I never used to enjoy peer pressure. But then my friends got me into itAlbert Einstein (probably)(not)
My psychologist asked only one thing of me when we first started our sessions together.
“This is a place where we can discuss anything and everything you feel you need to. The only thing I ask, for the sake of being able to help walk you through the challenges that you might be facing, is that you be transparent, that you be honest. You can choose not to discuss certain things any further if that’s what you need to do, but for your own sake, keep things honest”
It was the most reasonable thing anyone in her position could ask of someone in my position. If I am going to the effort to go to seek her advice, the least I could do for myself, more than anything, is be straight with how I conduct myself in that room.
What I found interesting as I recounted the various challenges of my life was the unique perspective my therapist offered me. And once she did, it became so blaringly obvious that I almost felt foolish for not seeing it myself. Almost, but I didn’t. Because that’s what makes talking to someone so productive. It doesn’t always happen, but sometimes when someone else tries the shoe on our foot, even for a moment, they can suddenly see things in a way that we can’t.
Which brings me to one of our most recent sessions. After a few visits to get to know each other, which allowed me to tell my story, my therapist pointed out something I’d never considered.
“You’ve painted me a very clear picture of the kind of person you are. But I do wonder, let’s discuss some behaviours you’ve recounted to me that seem to contradict that personality. For example, what urges you to drink too much when you socialise with friends?”
To which I responded with an inquisitive frown and a “huh”. One of those “huh”s you make when something has just dawned on you.
Very rarely have I ever gone out with friends, gotten drunk and woken up the next morning and thought to myself “aw man, what a great night!”. And yet, despite how shitty I usually felt the next day, because the something silly I said or did, sometimes small, sometimes big, I’d eventually come back around and do it again. But at no point throughout my late teens or early twenties did I ever take a second to think about the times I’d been out drinking and actually thought about what I was doing at the time. Like really thought about it. I just switched my brain off for the evening, without ever stopping for a moment to consider, “Am I actually enjoying this?”. What is great about perspective, is that it opened my eyes. I suddenly realised that every time, I would reach a point where my enjoyment levels plummeted.
I started to wonder, why the hell do I reach that point in the night where I go that one step too far. And I realised it came down to a few things;
- Anxiety – while I’ve learned to manage my panic attacks over the years, anxiety takes oh so many forms. It had gone unnoticed to me, but a big part of my behaviour was a desire to feel like I could “hold my weight” to “fit in”. If this year has taught me anything, it’s that if you have to go outside of your comfort zone to fit in with your friends, are they really your friends? Truth be told, once I relaxed and started saying no to certain things, I felt like I was respected even more for my honesty.
- Letting my guard down – you could almost say that sounds contradictory, but when I would be out drinking, I would subconsciously say to myself “it’s a night out, blow off some steam, there’s no consequence to that”. Oh Tim, you muppet *sigh*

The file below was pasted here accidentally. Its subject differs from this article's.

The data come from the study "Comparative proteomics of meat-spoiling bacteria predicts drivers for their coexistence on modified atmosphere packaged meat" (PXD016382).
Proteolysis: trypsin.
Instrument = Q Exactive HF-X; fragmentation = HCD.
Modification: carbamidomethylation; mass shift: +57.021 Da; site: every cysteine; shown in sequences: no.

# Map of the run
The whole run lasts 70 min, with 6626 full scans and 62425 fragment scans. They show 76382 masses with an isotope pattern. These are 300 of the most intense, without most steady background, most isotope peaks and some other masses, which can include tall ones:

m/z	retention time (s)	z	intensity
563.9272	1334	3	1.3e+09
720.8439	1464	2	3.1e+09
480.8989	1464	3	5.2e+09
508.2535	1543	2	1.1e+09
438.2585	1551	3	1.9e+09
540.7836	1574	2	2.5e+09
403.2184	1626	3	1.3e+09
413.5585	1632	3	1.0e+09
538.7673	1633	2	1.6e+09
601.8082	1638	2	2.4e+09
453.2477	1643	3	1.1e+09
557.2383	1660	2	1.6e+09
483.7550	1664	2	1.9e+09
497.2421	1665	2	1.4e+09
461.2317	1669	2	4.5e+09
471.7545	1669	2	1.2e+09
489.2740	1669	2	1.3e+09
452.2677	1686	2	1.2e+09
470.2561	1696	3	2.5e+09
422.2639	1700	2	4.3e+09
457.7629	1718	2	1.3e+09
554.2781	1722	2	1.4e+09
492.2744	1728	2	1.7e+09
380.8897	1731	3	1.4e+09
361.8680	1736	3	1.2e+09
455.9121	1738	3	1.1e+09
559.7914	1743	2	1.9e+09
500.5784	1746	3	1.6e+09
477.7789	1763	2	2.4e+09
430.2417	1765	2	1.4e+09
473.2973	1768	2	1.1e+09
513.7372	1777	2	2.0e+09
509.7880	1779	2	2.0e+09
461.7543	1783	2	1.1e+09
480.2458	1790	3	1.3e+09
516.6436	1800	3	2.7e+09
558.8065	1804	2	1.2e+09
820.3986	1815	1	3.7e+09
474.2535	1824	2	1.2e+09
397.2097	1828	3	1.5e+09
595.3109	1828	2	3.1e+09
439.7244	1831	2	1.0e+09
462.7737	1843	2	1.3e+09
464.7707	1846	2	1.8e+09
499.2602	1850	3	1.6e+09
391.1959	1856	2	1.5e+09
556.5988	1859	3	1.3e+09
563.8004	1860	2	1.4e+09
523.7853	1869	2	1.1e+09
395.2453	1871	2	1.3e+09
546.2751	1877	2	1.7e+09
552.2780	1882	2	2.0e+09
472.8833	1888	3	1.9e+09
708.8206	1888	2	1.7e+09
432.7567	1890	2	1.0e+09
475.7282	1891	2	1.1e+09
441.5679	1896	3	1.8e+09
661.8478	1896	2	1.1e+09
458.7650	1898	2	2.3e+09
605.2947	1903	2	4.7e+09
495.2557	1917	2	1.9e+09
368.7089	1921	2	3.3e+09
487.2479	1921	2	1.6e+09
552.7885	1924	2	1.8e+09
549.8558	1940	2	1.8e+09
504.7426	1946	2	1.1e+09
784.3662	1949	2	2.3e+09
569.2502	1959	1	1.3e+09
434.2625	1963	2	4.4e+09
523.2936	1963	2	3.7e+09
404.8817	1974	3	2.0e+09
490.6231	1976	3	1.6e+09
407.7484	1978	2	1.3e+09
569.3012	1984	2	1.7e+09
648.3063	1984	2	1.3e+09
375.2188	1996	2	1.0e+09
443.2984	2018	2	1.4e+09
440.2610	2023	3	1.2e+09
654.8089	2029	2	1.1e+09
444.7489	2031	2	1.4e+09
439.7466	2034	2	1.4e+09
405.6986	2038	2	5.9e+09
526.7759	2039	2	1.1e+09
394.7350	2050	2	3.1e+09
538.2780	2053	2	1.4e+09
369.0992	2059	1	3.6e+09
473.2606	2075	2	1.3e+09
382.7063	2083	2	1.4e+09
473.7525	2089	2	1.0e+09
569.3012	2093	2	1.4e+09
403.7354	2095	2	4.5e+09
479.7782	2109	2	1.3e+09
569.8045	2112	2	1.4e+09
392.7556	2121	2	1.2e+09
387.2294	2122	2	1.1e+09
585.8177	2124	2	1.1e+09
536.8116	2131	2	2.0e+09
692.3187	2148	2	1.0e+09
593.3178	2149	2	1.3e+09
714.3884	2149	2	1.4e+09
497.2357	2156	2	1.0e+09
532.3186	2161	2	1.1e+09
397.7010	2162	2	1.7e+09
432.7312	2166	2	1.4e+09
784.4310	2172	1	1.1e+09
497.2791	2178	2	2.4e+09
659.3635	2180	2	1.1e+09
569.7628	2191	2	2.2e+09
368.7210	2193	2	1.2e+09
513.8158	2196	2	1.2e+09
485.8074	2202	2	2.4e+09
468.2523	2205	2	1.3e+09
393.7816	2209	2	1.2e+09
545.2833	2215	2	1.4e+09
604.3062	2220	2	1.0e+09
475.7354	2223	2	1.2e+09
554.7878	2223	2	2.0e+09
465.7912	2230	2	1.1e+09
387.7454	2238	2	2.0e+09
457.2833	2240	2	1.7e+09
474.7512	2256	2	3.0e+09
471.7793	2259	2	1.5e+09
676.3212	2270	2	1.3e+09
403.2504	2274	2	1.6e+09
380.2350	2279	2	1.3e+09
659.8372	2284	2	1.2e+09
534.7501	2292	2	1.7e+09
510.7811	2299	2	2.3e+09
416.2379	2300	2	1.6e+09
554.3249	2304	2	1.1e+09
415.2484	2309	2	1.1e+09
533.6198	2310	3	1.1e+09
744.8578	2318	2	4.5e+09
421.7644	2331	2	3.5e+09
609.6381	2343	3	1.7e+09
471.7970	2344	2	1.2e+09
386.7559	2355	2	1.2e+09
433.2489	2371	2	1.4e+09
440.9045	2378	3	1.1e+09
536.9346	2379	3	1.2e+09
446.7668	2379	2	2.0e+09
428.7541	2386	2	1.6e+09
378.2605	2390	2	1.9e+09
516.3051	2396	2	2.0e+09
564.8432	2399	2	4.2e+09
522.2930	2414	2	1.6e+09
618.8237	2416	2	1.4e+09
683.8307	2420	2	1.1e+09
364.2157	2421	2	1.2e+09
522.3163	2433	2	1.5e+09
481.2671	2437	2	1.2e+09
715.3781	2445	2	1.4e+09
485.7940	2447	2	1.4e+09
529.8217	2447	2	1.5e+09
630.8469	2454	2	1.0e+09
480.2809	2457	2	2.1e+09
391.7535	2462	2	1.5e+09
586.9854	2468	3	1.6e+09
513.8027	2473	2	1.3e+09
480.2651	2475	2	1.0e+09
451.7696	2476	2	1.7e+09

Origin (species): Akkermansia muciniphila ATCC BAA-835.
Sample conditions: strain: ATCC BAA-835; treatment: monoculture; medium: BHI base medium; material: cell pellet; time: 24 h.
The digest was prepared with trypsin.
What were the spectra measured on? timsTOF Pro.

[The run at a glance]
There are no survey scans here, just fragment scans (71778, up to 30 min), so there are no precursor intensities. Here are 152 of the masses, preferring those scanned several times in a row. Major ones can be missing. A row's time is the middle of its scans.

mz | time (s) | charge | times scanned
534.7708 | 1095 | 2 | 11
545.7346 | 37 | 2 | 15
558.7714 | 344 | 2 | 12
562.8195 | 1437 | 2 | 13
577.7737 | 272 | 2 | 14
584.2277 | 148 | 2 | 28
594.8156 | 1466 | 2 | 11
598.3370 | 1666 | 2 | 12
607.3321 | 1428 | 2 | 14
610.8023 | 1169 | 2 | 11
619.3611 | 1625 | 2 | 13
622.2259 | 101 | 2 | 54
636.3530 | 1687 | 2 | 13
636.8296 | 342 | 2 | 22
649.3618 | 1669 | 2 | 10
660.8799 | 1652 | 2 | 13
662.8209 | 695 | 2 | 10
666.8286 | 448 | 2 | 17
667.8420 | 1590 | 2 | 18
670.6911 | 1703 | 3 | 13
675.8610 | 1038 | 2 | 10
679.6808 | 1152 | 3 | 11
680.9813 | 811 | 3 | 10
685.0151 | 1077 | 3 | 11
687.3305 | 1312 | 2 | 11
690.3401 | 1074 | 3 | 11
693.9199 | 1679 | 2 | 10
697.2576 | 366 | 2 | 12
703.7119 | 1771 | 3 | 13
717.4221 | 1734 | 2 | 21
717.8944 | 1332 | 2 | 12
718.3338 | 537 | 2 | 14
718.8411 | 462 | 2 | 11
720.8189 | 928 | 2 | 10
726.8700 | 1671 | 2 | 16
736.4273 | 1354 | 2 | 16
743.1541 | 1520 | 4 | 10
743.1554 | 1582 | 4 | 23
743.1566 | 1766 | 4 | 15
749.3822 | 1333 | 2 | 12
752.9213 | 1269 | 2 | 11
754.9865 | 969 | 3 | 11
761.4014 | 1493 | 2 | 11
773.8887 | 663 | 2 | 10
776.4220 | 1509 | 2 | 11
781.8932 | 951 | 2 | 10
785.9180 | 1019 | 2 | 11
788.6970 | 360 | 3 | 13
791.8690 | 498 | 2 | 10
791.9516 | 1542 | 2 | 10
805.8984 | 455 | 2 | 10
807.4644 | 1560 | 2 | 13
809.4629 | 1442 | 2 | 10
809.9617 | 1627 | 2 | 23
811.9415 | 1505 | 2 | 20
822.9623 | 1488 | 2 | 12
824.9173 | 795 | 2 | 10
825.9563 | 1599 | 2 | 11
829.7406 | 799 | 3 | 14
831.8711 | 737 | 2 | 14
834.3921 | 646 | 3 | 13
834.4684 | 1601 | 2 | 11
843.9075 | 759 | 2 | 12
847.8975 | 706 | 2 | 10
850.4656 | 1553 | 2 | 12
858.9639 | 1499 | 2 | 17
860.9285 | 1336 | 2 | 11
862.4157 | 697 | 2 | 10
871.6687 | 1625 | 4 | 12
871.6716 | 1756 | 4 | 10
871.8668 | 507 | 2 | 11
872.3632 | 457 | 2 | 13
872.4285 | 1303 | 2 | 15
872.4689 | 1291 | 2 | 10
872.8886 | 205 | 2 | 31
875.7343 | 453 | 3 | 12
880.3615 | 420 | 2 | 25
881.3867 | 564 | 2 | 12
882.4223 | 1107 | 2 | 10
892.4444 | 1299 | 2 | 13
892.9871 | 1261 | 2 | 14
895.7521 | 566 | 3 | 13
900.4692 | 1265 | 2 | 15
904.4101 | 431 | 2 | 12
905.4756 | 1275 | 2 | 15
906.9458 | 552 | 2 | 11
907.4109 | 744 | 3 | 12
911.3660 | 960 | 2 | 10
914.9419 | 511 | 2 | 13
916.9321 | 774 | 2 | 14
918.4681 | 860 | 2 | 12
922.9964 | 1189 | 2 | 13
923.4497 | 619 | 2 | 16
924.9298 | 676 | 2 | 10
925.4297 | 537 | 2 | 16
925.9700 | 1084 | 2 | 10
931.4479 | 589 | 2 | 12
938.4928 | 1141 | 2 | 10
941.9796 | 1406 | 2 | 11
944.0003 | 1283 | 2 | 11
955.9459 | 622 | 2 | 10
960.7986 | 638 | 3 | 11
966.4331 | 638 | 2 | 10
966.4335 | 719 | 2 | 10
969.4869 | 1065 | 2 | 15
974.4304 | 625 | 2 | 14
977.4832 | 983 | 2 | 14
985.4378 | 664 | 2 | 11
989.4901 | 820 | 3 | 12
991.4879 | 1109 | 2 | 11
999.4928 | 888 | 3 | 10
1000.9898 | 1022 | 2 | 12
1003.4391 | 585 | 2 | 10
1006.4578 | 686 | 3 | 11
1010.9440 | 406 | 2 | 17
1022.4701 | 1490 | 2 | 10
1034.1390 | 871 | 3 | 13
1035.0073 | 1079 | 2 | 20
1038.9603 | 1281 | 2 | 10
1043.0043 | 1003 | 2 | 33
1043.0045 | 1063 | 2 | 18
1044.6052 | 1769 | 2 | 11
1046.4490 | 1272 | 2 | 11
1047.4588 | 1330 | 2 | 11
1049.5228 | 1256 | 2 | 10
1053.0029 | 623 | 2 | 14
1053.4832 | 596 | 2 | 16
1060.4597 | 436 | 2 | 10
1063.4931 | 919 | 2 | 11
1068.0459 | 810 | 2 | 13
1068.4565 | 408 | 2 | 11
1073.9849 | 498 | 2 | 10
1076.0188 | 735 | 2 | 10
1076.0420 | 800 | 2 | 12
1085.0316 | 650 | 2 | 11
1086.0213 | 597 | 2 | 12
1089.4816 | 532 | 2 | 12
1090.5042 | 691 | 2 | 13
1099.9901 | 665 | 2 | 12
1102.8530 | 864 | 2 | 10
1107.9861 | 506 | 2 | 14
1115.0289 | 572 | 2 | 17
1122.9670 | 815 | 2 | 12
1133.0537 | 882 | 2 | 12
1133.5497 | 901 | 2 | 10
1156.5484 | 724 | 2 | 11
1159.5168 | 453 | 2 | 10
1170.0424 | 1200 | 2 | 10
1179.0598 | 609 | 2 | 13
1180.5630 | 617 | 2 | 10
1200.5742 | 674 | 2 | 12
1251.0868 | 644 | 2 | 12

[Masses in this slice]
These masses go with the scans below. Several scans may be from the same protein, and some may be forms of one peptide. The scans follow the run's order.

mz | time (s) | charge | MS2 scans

- Conformity – I wanted to be a part of the crowd, which, as my therapist told me, contradicts how much I tried to break those prejudices and social norms.
What did I learn this week? I learned a lot about peer pressure, and the sub-conscious need to conform in various aspects of life. For me, drinking had become one that had flown under my radar for a long time. Not to the extent that I identify having a drinking problem, especially considering how infrequently I would partake, but I did find myself considering; what else am I doing that clashes with this picture I paint of myself?
Behaviours in a lot of ways are like clothes. Sometimes we put them on and they don’t fit, but you feel great in it and try to brave the discomfort anyway. But eventually, you realise that your squashed toes aren’t worth it. Sometimes it takes us a little longer to realise those shoes are not worth our time, but eventually, much like a behaviour that doesn’t fit us, we discard it. On the flip side, sometimes a behaviour fits perfectly, and you spend your days stylishly and comfortably rocking that look.
More than ever, I’ve started to feel like I could express myself in a way that felt better to my very core. Throughout the year I started doing things I used to screw up my face at, and challenged those stereotypes I’d foolishly grown to adopt.
“Non-alcoholic beer? That’s not very masculine”
“What do you mean you don’t eat meat? That’s weird”
And yet, I’ve flipped those self-judgements on their head, and challenged myself to open my mind to new opportunities and possibilities. So here I am, 60 days since I last ate meat, and 60 days since I was last drunk on a night out.
So here’s the weekly wisdom. Don’t be set in your ways, because closing your mind to new perspectives, new habits and new opportunities impedes on your own ability to grow and discover new sides of yourself. They say you can’t teach a new dog new tricks. Wellllll bullshit, if I change how I view something, I’ll stand by it, no matter how old I am.
Challenge yourself when your behaviours contradict the kind of person you want to be. And for god sake, don’t wear a shoe at the expense of your toes.
**I’d love to hear your thoughts friends! Feel free to leave a comment, or flick me a discussion suggestion at my Contact Page!**
We are limited, but we can push back the borders of our limitationsStephen R. Covey